08/03/2009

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Grow Your Own Crystal Garden One of my favorite things to do as a kid was to grow "Crystal Gardens." My first "crystal garden" was made in a Sunday School class; the teacher found the instructions in a little booklet tied to a jar of laundry blueing. This is a super activity for a rainy summer day with your kids. You can build a single garden together, or, if you've got multiples or the neighbor kids, they can each make small individual gardens. Things You Need A glass or ceramic dish (not metal, and nothing precious) Several pieces of charcoal briquette, bricks, or small pieces of porous rock that are roughly an inch in diameter. This is the medium upon which your crystals will grow. You can use larger chunks, but it's much trickier. A clean empty glass jar that's at least large enough to hold 1 cup of solution. Salt (table salt is fine; salt without iodine is slightly better) Blueing (look in the detergent section of the grocery store) Ammonia Food coloring Procedure Rinse the material you'll use for a growing medium in water. You want it to be damp but not soaking in water. Arrange the medium in the bottom of the glass dish. It doesn't have to be in a single layer; feel free to be a little creative. Mix the following in the glass jar: 3 tablespoons Salt 3 tablespoons ammonia 6 tablespoons bluing Mix or gently shake until the salt is dissolved. Pour the solution over the medium in the glass dish. Try to saturate all of it with the liquid. Rinse the jar out with a tablespoon or so of water, and pour that into the dish as well. Set the jar aside; you'll need it again. Carefully put drops of food coloring on the medium; anyplace that you don't add food coloring to will have white crystals. Remember that yellow and red makes orange, blue and red purple makes purple. Sprinkle an additional two tablespoons of salt on top of the medium. Place the dish someplace where it won't be disturbed, out of the reach of pets and small children. On the second and third days, pour a solution of 2 tablespoons of salt, 2 tablespoons of ammonia, and 2 tablespoons of bluing into the bottom of the dish. You need to be a little delicate in doing this, since there will be tiny crystals already. The crystals will grow for several days, then stop. They are very delicate, and will crumble if disturbed, so set the dish where you plan to leave it, out of the reach of curious pets and small children. You'll see crystals start to form just a few hours after you add the solution. What happens is that capillary action draws the solution up through the coal, where the liquid evaporates, leaving the crystals behind. You can engage in variations on this theme, as well; you can make trees out of thick blotter paper; make two trees, and split one down the middle, vertically, half way down the top, and the other halfway up from the bottom; intersect the two trees to make a three-dimensional tree. Color the tips of the branches with colored markers, then place the tree in the solution. This is essentially the way the "Magic Tree" works. This was originally writing for Parenting Report.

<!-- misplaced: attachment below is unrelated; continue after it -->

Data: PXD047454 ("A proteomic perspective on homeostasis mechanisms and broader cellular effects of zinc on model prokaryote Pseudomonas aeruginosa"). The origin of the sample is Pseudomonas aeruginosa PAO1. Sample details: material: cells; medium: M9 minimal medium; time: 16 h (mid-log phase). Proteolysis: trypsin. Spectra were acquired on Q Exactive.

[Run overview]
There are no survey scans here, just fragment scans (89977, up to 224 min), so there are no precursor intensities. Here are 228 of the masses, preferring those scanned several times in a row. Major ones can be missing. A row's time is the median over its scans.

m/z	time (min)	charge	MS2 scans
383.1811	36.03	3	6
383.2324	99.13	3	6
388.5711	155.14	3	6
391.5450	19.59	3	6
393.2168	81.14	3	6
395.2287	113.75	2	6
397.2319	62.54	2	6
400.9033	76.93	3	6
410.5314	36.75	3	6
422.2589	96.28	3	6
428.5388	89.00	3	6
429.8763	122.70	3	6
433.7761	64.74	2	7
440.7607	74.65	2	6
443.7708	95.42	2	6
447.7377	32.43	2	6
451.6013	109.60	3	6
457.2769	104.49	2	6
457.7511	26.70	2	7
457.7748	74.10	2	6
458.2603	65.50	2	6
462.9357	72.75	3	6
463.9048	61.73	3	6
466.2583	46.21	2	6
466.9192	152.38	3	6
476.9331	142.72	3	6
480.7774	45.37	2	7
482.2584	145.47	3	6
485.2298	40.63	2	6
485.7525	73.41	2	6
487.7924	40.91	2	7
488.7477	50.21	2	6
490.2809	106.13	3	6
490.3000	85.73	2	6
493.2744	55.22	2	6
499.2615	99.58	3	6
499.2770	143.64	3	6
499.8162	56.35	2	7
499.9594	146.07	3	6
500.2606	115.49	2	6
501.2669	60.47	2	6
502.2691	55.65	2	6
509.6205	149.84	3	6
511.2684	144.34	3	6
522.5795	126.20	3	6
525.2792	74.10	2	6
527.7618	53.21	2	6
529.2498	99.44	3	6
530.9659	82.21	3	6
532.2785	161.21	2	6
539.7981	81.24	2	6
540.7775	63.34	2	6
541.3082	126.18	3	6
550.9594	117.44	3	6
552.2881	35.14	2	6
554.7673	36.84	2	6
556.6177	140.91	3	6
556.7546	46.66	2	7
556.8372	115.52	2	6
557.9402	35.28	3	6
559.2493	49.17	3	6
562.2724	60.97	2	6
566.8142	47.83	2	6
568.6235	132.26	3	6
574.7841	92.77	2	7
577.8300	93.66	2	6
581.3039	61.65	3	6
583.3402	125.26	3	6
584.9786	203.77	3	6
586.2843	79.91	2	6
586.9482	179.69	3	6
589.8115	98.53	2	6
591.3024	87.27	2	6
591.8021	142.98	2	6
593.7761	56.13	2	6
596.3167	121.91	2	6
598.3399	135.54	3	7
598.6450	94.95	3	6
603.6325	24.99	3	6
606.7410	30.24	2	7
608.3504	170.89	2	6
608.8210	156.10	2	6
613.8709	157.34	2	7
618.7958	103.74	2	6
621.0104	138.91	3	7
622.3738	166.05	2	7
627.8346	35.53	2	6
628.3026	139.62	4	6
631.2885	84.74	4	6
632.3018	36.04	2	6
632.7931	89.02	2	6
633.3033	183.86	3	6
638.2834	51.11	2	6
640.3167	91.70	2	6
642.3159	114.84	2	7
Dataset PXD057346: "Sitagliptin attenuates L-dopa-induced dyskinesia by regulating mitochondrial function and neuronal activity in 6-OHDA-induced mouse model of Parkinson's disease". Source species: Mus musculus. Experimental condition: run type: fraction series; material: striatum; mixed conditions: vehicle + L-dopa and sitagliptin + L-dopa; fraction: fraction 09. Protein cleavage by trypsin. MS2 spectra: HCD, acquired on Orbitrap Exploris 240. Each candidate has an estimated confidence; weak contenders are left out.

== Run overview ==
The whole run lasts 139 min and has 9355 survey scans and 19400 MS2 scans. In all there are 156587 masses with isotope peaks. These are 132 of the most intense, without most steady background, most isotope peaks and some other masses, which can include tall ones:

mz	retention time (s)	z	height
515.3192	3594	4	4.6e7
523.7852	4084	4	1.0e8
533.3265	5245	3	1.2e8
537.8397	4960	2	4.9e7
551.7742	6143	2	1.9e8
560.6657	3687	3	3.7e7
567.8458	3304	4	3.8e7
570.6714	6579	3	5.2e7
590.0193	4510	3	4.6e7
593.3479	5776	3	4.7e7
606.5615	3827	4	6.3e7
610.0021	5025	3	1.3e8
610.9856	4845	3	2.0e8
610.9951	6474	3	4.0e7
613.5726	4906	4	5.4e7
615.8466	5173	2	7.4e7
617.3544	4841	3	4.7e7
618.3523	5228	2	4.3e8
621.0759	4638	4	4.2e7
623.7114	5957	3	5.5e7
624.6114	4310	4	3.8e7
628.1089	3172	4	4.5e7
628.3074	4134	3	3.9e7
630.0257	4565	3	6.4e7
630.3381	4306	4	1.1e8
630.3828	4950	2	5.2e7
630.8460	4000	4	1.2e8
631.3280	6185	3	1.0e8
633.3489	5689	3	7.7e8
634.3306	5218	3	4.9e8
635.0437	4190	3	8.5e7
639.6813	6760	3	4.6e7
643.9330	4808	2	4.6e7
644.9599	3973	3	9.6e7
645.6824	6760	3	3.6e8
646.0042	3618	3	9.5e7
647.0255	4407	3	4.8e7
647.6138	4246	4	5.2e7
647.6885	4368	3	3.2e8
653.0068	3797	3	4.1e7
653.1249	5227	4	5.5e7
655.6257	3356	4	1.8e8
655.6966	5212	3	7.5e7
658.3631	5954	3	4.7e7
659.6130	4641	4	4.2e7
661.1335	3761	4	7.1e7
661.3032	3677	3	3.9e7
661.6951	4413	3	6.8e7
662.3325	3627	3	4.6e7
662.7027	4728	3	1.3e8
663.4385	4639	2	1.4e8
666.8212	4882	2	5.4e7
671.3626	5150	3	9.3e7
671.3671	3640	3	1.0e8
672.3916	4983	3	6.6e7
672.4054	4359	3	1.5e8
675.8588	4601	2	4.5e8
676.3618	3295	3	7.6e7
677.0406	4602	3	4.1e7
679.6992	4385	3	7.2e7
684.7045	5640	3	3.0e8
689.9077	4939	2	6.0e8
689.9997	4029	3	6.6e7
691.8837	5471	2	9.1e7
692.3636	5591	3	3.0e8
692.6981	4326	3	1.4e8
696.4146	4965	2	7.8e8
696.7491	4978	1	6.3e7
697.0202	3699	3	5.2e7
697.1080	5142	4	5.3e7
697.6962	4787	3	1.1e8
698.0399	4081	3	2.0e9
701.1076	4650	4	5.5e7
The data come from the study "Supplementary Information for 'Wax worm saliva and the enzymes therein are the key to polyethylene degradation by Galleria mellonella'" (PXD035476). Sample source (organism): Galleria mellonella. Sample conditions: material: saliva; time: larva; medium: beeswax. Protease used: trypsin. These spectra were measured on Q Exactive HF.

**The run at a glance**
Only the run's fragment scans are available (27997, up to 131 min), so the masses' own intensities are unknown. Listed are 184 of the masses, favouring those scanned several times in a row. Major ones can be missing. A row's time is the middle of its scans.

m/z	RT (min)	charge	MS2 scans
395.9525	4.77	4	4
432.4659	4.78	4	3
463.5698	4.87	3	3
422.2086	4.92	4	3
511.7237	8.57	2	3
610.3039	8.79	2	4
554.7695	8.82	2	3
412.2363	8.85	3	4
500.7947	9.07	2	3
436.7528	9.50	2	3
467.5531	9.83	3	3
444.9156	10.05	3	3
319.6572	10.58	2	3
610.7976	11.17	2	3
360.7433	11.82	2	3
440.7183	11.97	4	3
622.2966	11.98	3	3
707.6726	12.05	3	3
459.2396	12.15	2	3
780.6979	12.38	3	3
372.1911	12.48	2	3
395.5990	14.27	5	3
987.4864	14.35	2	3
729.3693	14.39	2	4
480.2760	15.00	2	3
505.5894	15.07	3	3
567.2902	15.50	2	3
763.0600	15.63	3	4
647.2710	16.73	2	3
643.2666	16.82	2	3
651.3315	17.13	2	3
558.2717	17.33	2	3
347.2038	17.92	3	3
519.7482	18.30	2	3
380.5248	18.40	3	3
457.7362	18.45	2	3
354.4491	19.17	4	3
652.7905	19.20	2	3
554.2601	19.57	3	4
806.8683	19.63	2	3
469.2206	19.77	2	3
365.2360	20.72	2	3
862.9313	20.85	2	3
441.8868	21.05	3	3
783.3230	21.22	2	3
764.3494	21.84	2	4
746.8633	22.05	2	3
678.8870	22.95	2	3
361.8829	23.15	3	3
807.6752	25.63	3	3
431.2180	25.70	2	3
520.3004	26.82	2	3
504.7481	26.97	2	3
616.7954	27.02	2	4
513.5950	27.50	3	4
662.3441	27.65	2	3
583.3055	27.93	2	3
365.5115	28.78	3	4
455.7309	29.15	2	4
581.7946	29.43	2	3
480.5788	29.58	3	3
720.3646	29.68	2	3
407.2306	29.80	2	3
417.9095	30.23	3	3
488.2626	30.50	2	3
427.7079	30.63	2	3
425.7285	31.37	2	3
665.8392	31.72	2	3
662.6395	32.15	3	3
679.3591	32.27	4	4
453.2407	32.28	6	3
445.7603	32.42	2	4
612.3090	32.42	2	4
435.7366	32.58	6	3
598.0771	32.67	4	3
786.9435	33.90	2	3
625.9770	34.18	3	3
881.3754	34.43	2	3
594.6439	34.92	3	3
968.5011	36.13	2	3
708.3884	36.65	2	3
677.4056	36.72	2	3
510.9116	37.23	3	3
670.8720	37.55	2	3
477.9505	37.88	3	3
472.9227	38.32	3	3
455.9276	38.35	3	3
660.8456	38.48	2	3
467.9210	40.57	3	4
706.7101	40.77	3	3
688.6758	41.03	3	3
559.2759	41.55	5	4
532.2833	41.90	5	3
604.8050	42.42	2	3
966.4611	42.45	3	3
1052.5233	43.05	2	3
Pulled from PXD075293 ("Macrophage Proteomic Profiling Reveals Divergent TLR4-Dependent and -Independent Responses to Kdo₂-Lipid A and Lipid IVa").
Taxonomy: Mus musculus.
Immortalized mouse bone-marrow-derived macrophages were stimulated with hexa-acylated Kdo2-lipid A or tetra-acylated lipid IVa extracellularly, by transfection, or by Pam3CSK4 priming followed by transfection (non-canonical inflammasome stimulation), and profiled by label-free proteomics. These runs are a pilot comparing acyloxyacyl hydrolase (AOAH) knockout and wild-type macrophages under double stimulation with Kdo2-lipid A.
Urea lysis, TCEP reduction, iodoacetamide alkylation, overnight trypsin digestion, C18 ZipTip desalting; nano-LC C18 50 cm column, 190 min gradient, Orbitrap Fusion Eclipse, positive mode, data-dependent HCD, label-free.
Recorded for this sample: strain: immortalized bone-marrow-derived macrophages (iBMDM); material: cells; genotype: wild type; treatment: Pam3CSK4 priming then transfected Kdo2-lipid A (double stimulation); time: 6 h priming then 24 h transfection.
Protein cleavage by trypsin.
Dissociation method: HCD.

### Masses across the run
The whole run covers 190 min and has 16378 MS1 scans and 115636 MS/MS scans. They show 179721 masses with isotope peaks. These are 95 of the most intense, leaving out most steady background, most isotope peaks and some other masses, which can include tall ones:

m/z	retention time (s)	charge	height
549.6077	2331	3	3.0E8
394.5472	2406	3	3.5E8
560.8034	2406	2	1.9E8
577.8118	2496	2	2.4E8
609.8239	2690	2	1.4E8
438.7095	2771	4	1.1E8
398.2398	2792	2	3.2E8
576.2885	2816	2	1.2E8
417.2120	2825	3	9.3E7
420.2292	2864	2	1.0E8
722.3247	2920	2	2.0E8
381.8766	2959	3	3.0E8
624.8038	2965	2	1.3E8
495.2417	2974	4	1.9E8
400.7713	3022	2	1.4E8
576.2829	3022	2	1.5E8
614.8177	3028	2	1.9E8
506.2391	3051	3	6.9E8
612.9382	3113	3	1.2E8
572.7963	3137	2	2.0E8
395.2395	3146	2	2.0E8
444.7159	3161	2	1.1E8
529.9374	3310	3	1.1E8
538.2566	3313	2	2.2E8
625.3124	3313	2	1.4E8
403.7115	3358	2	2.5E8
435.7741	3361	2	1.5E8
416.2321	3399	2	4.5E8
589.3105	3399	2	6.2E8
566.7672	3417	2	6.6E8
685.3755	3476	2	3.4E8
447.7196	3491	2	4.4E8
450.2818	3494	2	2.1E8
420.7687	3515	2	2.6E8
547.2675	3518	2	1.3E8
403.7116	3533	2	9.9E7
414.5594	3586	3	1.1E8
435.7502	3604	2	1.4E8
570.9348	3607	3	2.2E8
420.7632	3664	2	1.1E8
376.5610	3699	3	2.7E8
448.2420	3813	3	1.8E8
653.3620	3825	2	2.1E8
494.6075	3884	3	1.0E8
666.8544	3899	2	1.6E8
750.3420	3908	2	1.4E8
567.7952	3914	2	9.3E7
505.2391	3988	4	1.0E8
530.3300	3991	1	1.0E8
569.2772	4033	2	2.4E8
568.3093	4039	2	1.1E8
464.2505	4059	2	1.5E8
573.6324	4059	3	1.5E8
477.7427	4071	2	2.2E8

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GLBT Smoking Among Homosexuals 37% of the women smoke 33% of men smoke Among Heterosexuals 18% of women smoke 24% of men smoke The numbers for homosexual smokers were provided by researchers at the University of North Carolina at Chapel Hill; they derived the numbers from a review of more than 40 studies about the use of tobacco by various minority groups. There's a press release about the study here, and right now, you can read the resulting article by J. G. L. Lee, G. K. Griffin, and C. L. Melvin. "Tobacco use among sexual minorities in the USA, 1987 to May 2007: a systematic review" in the August 2009 issue of the journal Tobacco Control. The numbers for heterosexual smokers were taken from the National Health Survey; both were quoted in this July 24, 2009 article from the Los Angeles Times. That GLBT people smoke more than other groups isn't exactly news; there's roughly twenty years of documented research to that effect. Nor are the GLBT communities simply smoking; there are a fair number of resources for people who are trying to quit. I've linked to several in the box at the bottom. There are, however, some differences in terms of queer cultures and smoking, and hetero cultures and smoking. For one thing, homosexual smokers are more likely to be childless, and to have more discretionary income to spend, as Steven E. Landsburg points out in this smart, thoughtful 2003 article in Slate. One of the researchers from the Chapel Hill study, Joseph Lee, a social research specialist, is quoted in the official press release: Likely explanations include the success of tobacco industry's targeted marketing to gays and lesbians, as well as time spent in smoky social venues and stress from discrimination. The relationships of socializing and smoking are not unknown to GLBT communities; see this QueerTips discussion of smoking in the communities and methods to help reduce smoking. What I found particularly chilling is that smoking is substantially higher among lesbians. And yes, I do think that the reasons for that include increased stress, more disposable income, and, quite frankly, the connections between bar culture and socializing. There are complex social rituals around smoking that allow smokers to "signal" each other in terms of availability and interest. It's not so much the let's-stand-outside-and-have-a-quick-smoke as it is the complex rituals around bumming a cig allow smokers to make contact in ways that non-smokers must accomplish much more obviously. There's the request for the smoke, the offer (or not) or a light, and how the other person's cigarette are lit—all of which allow women who smoke to indicate, often without words, their interest and availability very clearly and also, quite subtly. If you smoke, or someone in your family or a loved one smokes, here are some resources to help quit. For heaven's sake, don't nag the smoker. Nagging often makes smoking worse because it's stressfu. But you might suggest switching to brand that's filtered and has fewer chemical additives. Those additives actually enhance the addiction and affect the way our bodies process the nicotine. Try slowly smoking fewer cigarettes a day, or smoking more slowly. Even if smokers just managed to cut down, it's worth doing. Resources Gay American Smoke Out: How to Quit Smoking LGBT Factsheet on Quitting Smoking Originally posted: http://thatgayblog.com/article/glbt-smoking